In the process of the modernization and the intra-Jewish Haskalah (Jewish Enlightenment), Jewish Studies have shifted more and more from the purely theological education to subjects such as philosophy, literature studies, history, fine arts, and cultural studies. This process gave rise to the emergence of the “Science of Judaism” in the 19th century, which would create a broad spectrum of Jewish scholarship, most notably in Berlin. On account of the antisemitism in the German Empire and the Weimar Republic – which was also prevalent in the sciences – the “Science of Judaism” did not gain access to German universities. In hindsight, of course, it is clear how significant the Jewish shares in the German culture and science have been and still are. In this respect, “Jewish Studies” also imply the exploration of German intellectual and cultural legacies. This becomes manifest, for example, in the fact that texts and questions from the field of “Jewish Studies” have become part of the canon of many subjects.
In the foreground of the questions is the exploration of the participation and transculturality of Judaism particularly in the context of European culture, starting with its development in the Late Antiquity. Taking into consideration the religious dimensions of European Judaism, which include the religious teachings and practice, and therefore also the religious Jewish literature, the diversity of European Judaism with its distinct religious and secular characteristics can be illustrated in the respective research contexts. By means of a synchronous, diachronic and at the same time inter- and transdisciplinary examination, not only the rich cultural and religious heritage of Judaism reveals itself, but it is also expected that in the process of research the scientific methods will be refined and, in terms of contents, enhanced. The enrichment and transfer arising from the participation of establishments representing a Jewish Theology and Philosophy of Judaism will benefit all academic facilities. Along with the promotion of young academics, its research results, and the reinforcement of the internationality of Jewish Studies in Germany, the Center will make a vital contribution to the content-related and institutional reconception of religious studies by incorporating these results into the discourse of a variety of disciplines.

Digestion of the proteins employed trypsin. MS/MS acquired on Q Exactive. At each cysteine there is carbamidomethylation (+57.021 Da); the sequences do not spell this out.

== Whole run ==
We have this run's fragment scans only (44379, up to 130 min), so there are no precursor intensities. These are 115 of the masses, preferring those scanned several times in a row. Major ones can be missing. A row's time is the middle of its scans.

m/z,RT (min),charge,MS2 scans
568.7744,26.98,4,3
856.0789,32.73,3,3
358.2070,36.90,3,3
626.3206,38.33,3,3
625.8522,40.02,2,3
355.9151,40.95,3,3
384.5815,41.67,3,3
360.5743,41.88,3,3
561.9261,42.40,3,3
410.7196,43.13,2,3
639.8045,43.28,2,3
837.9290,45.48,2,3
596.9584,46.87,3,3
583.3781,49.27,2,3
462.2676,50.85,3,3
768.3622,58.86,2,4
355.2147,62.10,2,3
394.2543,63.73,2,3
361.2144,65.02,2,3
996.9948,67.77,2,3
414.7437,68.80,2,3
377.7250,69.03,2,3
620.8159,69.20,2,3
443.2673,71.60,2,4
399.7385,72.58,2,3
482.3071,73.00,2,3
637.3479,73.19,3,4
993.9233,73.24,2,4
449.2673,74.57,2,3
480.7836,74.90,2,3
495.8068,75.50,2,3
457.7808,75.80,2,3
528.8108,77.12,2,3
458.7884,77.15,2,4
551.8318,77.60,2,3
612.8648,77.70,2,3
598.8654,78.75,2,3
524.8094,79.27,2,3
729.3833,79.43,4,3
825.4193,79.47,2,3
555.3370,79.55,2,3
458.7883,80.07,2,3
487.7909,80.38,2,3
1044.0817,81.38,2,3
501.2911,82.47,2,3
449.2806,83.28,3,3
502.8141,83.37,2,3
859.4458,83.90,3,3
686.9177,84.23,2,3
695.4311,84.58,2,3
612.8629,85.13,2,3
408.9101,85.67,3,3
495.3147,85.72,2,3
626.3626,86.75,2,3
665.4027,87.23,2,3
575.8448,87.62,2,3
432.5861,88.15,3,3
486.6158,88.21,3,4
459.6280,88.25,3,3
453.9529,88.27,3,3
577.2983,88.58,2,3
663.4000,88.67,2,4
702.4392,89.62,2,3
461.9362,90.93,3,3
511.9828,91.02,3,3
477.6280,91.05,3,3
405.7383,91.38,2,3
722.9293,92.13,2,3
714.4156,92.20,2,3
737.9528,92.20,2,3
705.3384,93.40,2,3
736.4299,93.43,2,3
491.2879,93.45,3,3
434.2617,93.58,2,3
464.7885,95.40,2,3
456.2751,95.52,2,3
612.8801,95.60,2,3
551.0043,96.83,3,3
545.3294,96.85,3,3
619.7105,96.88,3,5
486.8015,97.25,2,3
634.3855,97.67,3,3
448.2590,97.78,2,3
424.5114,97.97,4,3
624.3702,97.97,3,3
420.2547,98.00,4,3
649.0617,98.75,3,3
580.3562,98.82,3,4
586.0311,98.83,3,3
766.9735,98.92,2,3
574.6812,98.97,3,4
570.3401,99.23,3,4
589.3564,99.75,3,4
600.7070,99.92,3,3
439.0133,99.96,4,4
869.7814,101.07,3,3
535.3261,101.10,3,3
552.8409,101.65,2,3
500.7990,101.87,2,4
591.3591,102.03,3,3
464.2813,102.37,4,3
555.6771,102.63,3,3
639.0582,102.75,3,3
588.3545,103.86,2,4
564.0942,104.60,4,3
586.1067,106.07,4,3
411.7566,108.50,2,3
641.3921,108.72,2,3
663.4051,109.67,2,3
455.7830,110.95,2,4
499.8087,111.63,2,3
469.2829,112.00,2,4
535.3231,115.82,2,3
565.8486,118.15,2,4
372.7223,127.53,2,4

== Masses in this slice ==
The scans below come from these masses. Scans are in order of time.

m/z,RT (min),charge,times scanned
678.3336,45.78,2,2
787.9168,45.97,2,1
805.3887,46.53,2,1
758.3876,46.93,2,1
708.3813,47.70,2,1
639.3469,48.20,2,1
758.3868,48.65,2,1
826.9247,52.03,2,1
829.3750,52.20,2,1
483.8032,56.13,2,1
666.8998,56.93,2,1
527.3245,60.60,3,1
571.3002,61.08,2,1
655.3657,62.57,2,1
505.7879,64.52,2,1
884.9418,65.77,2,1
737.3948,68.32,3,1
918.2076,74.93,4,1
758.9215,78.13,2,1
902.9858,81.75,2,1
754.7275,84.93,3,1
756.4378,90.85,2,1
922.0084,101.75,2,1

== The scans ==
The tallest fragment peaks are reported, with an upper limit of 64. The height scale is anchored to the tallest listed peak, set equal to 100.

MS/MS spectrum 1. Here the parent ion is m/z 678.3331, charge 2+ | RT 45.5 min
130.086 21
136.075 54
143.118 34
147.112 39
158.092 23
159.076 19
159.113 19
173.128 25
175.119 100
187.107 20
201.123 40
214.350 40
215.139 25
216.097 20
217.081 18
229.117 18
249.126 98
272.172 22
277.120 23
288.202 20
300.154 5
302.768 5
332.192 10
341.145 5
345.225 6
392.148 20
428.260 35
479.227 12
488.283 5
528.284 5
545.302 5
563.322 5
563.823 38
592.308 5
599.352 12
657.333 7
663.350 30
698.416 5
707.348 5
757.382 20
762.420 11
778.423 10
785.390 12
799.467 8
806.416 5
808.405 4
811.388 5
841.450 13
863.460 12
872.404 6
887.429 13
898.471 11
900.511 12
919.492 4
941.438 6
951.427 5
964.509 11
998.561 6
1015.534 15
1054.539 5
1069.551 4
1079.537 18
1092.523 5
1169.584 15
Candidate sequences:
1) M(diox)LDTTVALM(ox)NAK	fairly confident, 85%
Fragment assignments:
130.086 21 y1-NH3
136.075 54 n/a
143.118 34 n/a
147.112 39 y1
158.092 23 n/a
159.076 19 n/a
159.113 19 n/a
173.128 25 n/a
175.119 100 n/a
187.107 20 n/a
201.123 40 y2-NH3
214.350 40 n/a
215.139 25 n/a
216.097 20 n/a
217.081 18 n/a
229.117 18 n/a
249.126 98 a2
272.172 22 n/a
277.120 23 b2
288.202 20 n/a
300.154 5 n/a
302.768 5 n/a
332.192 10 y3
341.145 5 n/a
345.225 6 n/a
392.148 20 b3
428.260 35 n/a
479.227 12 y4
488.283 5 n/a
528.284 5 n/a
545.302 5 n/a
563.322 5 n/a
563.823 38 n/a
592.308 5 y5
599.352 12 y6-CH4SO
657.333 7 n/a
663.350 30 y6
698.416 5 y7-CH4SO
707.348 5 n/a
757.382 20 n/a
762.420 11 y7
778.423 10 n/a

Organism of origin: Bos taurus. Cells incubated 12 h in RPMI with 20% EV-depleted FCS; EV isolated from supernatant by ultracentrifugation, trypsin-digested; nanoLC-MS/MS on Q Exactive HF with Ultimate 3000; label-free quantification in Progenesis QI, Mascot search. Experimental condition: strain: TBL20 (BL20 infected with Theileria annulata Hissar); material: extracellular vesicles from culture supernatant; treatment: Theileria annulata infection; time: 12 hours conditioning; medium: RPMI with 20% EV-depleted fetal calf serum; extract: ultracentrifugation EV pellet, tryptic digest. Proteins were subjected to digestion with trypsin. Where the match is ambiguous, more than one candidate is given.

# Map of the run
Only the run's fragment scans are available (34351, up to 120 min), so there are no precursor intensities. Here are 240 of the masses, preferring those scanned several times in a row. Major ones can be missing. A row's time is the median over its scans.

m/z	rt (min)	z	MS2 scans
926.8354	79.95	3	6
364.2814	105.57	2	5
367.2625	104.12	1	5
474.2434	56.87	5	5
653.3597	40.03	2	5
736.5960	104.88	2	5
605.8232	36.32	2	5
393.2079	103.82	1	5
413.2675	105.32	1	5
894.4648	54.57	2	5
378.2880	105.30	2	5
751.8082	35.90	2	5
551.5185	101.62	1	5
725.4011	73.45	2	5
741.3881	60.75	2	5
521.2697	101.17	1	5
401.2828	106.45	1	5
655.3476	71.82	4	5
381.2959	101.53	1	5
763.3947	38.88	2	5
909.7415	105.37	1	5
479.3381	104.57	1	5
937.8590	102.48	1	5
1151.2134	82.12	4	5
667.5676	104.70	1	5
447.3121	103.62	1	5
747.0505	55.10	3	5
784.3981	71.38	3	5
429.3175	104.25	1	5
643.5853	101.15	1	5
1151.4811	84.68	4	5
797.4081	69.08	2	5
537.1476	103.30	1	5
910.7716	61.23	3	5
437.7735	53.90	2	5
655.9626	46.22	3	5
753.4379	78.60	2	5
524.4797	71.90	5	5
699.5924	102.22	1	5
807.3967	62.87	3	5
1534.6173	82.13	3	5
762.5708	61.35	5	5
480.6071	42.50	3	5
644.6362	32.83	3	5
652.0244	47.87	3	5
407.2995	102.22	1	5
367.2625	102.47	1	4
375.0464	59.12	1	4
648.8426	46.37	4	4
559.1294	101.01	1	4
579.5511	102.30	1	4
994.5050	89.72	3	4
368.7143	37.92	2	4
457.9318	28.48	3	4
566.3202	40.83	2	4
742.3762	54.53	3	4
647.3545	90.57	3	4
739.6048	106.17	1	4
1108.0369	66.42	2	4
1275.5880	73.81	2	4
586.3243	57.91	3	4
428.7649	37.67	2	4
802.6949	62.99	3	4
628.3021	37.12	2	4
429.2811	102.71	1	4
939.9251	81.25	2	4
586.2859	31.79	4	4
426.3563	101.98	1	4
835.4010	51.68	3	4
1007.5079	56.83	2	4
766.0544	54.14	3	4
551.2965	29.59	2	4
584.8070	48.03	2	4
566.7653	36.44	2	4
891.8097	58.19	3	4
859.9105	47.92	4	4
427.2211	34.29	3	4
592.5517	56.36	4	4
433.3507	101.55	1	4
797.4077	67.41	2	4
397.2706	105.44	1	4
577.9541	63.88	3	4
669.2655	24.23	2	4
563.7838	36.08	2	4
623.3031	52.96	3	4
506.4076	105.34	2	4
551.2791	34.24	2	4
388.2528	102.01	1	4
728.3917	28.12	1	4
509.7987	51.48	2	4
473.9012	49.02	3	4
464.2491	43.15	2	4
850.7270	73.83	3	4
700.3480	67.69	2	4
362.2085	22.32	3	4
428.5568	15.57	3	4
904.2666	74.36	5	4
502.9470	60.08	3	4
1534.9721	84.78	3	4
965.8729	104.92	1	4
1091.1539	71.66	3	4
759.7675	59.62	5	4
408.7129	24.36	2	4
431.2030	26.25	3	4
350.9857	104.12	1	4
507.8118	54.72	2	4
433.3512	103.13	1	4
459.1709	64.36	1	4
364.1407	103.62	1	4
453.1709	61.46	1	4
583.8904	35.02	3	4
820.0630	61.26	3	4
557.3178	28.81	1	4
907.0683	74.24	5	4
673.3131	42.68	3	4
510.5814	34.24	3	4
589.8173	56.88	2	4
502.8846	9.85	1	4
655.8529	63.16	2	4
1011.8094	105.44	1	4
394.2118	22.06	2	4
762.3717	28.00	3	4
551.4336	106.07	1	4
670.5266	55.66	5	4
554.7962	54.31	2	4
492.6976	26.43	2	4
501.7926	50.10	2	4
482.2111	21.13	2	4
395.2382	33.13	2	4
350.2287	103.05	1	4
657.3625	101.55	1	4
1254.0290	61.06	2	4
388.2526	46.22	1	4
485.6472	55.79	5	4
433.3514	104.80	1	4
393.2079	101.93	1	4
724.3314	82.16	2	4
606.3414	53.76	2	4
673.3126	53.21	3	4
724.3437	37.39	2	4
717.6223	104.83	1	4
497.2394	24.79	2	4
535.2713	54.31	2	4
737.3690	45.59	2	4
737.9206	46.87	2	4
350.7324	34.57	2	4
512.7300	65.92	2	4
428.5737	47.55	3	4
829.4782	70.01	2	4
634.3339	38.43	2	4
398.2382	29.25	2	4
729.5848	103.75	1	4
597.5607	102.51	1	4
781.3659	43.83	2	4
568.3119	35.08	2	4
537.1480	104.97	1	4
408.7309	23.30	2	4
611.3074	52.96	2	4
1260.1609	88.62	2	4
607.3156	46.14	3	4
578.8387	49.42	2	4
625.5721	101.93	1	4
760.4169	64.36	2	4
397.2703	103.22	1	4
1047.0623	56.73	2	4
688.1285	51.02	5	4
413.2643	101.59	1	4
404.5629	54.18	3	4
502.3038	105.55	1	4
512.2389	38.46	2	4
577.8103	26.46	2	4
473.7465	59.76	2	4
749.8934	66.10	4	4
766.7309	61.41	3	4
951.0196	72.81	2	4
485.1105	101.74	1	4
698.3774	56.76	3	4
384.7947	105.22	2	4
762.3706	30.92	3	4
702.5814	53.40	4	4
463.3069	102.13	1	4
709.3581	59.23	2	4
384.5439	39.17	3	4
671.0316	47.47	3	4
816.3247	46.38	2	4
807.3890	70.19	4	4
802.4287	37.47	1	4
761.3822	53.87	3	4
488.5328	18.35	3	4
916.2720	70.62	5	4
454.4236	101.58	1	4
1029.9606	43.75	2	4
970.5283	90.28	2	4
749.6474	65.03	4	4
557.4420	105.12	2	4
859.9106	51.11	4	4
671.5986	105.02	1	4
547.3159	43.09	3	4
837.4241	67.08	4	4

In all of the disciplines and establishments in which Jewish Studies are pursued today, an adjustment in society’s interest has become perceptible in the last years: When until the 1980s, it was concerned primarily with the dialogue between Judaism and Christianity, since the 1990s it has focused on the relation of the three major monotheistic religions among themselves. For this reason, the ZJS will not only link Judaism-related institutions, but also include the interreligious perspective in its selection of subject-matters and partners.
(Excerpt from the application for the establishment of the Zentrum Jüdische Studien Berlin-Brandenburg)